Opeyemi Olabisi, MD, PhD, a researcher at Massachusetts General Hospital who investigates the use of patient-stem cell-derived podocytes as tools for uncovering disease mechanisms of APOL1 nephropathy, will join the Duke Division of Nephrology and the Duke Molecular Physiology Institute later this year.
Myles Wolf, MD, MMSc, division chief, announced the recruitment, praising Dr. Olabisi's passion for translating basic research into prevention and innovative therapy for patients at risk for or suffering from chronic kidney disease.
"We are delighted that Ope accepted our offer to join the faculty at Duke to advance his research in the critically important area of APOL1 kidney disease, which is extremely common in our [patient] community," said Dr. Wolf. "We look forward to watching Ope’s career flourish at Duke."
Olabisi graduated summa cum laude from The City College of New York with a bachelor’s degree in Biology. He received his MD and PhD degrees in 2009 from Albert Einstein College of Medicine, where he studied the molecular regulation of the transcription factor, NFAT. He completed internal medicine residency at the Massachusetts General Hospital and Harvard Medical School in 2012 and completed a fellowship in nephrology at the MGH and Brigham and Women’s Hospital.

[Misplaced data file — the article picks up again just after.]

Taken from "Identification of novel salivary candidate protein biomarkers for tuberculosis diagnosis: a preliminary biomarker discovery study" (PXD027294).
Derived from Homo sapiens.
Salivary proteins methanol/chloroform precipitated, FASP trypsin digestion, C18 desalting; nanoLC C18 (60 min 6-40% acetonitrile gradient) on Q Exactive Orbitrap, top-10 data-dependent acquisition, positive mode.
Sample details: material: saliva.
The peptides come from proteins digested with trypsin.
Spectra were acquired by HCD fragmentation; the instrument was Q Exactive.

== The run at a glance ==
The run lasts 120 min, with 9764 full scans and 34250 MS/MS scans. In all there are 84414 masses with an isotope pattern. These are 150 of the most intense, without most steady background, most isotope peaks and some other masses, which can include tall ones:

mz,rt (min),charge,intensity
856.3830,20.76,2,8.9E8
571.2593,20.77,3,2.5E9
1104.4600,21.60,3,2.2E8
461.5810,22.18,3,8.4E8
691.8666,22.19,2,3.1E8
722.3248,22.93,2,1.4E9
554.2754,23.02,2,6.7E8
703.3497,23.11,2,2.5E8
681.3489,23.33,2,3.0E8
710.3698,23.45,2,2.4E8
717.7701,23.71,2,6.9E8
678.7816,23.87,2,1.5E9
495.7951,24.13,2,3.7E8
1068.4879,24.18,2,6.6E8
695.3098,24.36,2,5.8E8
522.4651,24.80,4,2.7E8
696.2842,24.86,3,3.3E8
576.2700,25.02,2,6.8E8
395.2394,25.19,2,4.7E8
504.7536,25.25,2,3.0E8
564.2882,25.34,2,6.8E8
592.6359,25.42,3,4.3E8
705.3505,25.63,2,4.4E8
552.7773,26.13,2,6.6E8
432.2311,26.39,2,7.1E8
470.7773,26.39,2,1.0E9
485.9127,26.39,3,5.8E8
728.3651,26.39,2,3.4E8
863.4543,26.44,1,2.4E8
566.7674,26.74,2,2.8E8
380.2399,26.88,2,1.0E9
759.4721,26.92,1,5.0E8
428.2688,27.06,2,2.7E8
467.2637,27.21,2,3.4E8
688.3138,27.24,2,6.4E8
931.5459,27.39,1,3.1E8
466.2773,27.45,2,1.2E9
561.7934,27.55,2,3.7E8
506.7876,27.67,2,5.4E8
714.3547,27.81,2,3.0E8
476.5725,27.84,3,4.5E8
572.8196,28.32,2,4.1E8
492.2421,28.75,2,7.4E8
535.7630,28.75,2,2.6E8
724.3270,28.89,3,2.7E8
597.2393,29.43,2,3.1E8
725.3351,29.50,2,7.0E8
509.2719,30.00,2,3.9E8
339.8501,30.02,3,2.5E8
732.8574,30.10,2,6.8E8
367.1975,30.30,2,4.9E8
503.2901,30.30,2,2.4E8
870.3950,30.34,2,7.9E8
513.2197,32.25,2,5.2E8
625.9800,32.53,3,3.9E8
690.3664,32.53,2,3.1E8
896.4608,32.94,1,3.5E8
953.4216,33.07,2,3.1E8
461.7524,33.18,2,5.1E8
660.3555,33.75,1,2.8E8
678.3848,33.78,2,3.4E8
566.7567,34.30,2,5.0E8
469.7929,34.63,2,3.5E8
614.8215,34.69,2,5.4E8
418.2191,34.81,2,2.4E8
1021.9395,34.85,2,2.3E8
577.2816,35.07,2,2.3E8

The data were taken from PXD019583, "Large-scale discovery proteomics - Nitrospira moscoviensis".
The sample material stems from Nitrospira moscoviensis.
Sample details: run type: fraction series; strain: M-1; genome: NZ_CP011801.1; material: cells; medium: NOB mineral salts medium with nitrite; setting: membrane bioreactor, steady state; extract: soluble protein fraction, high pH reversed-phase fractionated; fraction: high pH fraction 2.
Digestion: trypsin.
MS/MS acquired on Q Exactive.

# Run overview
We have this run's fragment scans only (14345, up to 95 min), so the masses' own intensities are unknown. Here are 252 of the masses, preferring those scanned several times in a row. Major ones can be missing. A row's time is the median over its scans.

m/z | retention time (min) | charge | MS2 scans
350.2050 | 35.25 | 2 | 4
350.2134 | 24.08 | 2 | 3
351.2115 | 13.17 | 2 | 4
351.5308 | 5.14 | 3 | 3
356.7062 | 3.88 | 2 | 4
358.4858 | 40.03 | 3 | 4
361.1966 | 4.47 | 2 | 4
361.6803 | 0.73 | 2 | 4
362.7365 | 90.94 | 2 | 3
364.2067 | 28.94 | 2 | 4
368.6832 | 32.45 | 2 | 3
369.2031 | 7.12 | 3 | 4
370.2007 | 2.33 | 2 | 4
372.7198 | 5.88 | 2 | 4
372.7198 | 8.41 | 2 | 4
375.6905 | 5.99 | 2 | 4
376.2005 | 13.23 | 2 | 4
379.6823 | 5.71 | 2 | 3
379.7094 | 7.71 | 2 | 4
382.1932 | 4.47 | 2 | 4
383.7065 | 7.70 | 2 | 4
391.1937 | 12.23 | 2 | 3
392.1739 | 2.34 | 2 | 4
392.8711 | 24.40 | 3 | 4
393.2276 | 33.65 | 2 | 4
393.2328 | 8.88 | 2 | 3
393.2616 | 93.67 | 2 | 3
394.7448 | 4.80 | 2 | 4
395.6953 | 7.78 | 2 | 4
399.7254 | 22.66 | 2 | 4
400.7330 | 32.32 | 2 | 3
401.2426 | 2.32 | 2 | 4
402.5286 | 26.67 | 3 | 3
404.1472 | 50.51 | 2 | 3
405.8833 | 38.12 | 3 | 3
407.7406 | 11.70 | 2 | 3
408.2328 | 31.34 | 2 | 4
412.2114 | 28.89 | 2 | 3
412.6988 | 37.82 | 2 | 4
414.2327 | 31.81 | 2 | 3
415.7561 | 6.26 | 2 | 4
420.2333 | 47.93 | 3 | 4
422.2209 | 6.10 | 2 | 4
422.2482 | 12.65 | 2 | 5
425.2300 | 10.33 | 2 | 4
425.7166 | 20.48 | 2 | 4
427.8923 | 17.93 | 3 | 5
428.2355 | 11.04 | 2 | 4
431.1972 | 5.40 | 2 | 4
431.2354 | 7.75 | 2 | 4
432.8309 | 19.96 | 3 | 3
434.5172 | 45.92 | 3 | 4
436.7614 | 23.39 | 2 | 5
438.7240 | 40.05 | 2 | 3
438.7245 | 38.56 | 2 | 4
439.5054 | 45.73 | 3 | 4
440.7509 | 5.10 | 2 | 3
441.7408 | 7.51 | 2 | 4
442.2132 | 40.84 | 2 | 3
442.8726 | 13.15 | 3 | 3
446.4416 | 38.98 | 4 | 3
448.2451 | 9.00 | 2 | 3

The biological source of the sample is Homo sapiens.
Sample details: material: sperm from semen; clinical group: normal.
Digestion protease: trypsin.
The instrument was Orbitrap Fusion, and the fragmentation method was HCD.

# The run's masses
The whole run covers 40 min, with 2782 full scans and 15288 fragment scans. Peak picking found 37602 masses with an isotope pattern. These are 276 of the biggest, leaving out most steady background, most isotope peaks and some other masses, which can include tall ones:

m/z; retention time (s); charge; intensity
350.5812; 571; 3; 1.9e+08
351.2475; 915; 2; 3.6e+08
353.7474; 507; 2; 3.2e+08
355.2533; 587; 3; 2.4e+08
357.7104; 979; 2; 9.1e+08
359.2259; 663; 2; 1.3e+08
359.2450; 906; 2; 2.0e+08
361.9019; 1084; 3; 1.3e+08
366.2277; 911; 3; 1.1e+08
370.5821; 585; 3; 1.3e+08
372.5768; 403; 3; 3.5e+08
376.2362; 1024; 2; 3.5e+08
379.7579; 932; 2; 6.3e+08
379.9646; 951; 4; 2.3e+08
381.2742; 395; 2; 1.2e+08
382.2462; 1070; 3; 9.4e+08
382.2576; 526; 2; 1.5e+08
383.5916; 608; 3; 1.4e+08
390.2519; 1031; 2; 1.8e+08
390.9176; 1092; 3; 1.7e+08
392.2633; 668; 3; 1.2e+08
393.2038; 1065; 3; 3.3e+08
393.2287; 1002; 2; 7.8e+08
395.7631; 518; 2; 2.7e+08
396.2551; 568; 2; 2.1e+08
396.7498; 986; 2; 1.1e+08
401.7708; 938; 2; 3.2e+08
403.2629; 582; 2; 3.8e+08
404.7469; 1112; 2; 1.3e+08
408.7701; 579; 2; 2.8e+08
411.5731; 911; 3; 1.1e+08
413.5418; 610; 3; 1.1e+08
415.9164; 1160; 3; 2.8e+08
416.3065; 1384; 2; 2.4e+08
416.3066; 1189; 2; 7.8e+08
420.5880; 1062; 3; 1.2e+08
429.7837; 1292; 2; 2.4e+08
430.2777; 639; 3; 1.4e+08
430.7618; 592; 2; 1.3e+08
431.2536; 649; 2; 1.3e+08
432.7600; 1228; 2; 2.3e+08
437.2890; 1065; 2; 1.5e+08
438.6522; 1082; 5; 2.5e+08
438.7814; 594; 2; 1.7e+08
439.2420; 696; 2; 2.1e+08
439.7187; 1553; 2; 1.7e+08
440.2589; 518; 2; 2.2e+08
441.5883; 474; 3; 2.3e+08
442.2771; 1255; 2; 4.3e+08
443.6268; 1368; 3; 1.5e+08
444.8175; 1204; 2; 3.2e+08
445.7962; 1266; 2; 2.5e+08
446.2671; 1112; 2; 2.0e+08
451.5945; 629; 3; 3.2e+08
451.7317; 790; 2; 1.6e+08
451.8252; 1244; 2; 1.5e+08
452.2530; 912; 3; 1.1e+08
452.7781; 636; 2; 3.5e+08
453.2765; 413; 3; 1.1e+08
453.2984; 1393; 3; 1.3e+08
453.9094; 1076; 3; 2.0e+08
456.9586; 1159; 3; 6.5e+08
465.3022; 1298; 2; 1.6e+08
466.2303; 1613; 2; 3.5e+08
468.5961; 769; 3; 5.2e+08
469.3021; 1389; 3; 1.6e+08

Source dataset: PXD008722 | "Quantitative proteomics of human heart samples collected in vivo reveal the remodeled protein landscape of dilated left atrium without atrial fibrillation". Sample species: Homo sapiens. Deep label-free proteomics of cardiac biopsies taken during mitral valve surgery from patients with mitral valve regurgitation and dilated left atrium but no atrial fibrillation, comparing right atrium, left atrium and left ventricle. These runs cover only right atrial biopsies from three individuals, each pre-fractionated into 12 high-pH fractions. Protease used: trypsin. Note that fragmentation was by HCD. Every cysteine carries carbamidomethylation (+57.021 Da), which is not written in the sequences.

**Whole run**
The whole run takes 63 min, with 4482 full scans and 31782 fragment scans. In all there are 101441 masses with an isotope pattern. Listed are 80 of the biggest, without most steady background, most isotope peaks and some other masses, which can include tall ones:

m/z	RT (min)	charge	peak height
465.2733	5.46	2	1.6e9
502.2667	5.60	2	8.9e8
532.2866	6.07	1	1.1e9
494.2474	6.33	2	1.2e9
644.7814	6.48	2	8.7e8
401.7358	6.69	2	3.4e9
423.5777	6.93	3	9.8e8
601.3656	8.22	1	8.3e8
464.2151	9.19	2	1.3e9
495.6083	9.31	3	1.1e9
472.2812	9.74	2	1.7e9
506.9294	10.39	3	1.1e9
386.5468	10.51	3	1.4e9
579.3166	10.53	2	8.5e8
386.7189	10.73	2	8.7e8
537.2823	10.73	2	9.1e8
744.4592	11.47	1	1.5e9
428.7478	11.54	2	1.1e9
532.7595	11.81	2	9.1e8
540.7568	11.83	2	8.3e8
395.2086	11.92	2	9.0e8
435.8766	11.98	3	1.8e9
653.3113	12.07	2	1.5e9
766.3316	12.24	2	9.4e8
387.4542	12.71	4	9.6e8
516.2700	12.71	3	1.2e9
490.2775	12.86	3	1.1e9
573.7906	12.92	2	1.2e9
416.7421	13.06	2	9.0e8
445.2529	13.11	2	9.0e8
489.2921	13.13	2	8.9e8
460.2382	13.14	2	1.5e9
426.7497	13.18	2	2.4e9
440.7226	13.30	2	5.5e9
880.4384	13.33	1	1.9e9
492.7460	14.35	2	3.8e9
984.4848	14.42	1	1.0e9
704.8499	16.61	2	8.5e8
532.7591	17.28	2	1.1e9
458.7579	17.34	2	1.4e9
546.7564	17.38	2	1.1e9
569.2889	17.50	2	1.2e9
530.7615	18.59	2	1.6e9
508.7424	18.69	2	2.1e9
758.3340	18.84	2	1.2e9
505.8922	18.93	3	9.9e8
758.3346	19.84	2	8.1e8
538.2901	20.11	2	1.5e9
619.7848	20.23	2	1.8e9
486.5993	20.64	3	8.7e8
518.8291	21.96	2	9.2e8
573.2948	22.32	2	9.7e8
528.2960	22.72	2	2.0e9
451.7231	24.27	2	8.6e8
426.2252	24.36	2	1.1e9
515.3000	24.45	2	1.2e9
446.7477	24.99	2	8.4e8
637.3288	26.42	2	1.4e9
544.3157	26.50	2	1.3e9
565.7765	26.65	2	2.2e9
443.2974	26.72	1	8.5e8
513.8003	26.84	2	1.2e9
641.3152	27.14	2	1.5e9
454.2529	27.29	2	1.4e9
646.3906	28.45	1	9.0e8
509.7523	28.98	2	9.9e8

At Beth Israel Deaconess Hospital, Olabisi performed postdoctoral research in the laboratory of Martin Pollak, investigating the molecular and cellular mechanisms of APOL1 risk alleles in mammalian cell lines and zebrafish. Olabisi and his colleagues provided early descriptions of the cytotoxic phenotypes of APOL1 risk alleles in these model systems.
"Nephrology's recruitment of Dr. Olabisi is an exciting reflection of the opportunities and priorities outlined in the Department's new research strategic plan," said Kathleen Cooney, MD, chair of the Department of Medicine. "His strong basic science focus, as well his desire to collaborate across disciplines, is just what we pledged to support."
[Medicine faculty and staff can find the 2019 research strategic plan here.]
Olabisi's research is funded by the prestigious Harold Amos Medical Faculty Development Award from the Robert Wood Johnson Foundation.
Outside of the lab, Olabisi enjoys cycling and playing basketball along with his 2 pre-teenage boys—who are big fans of Duke Blue Devil basketball.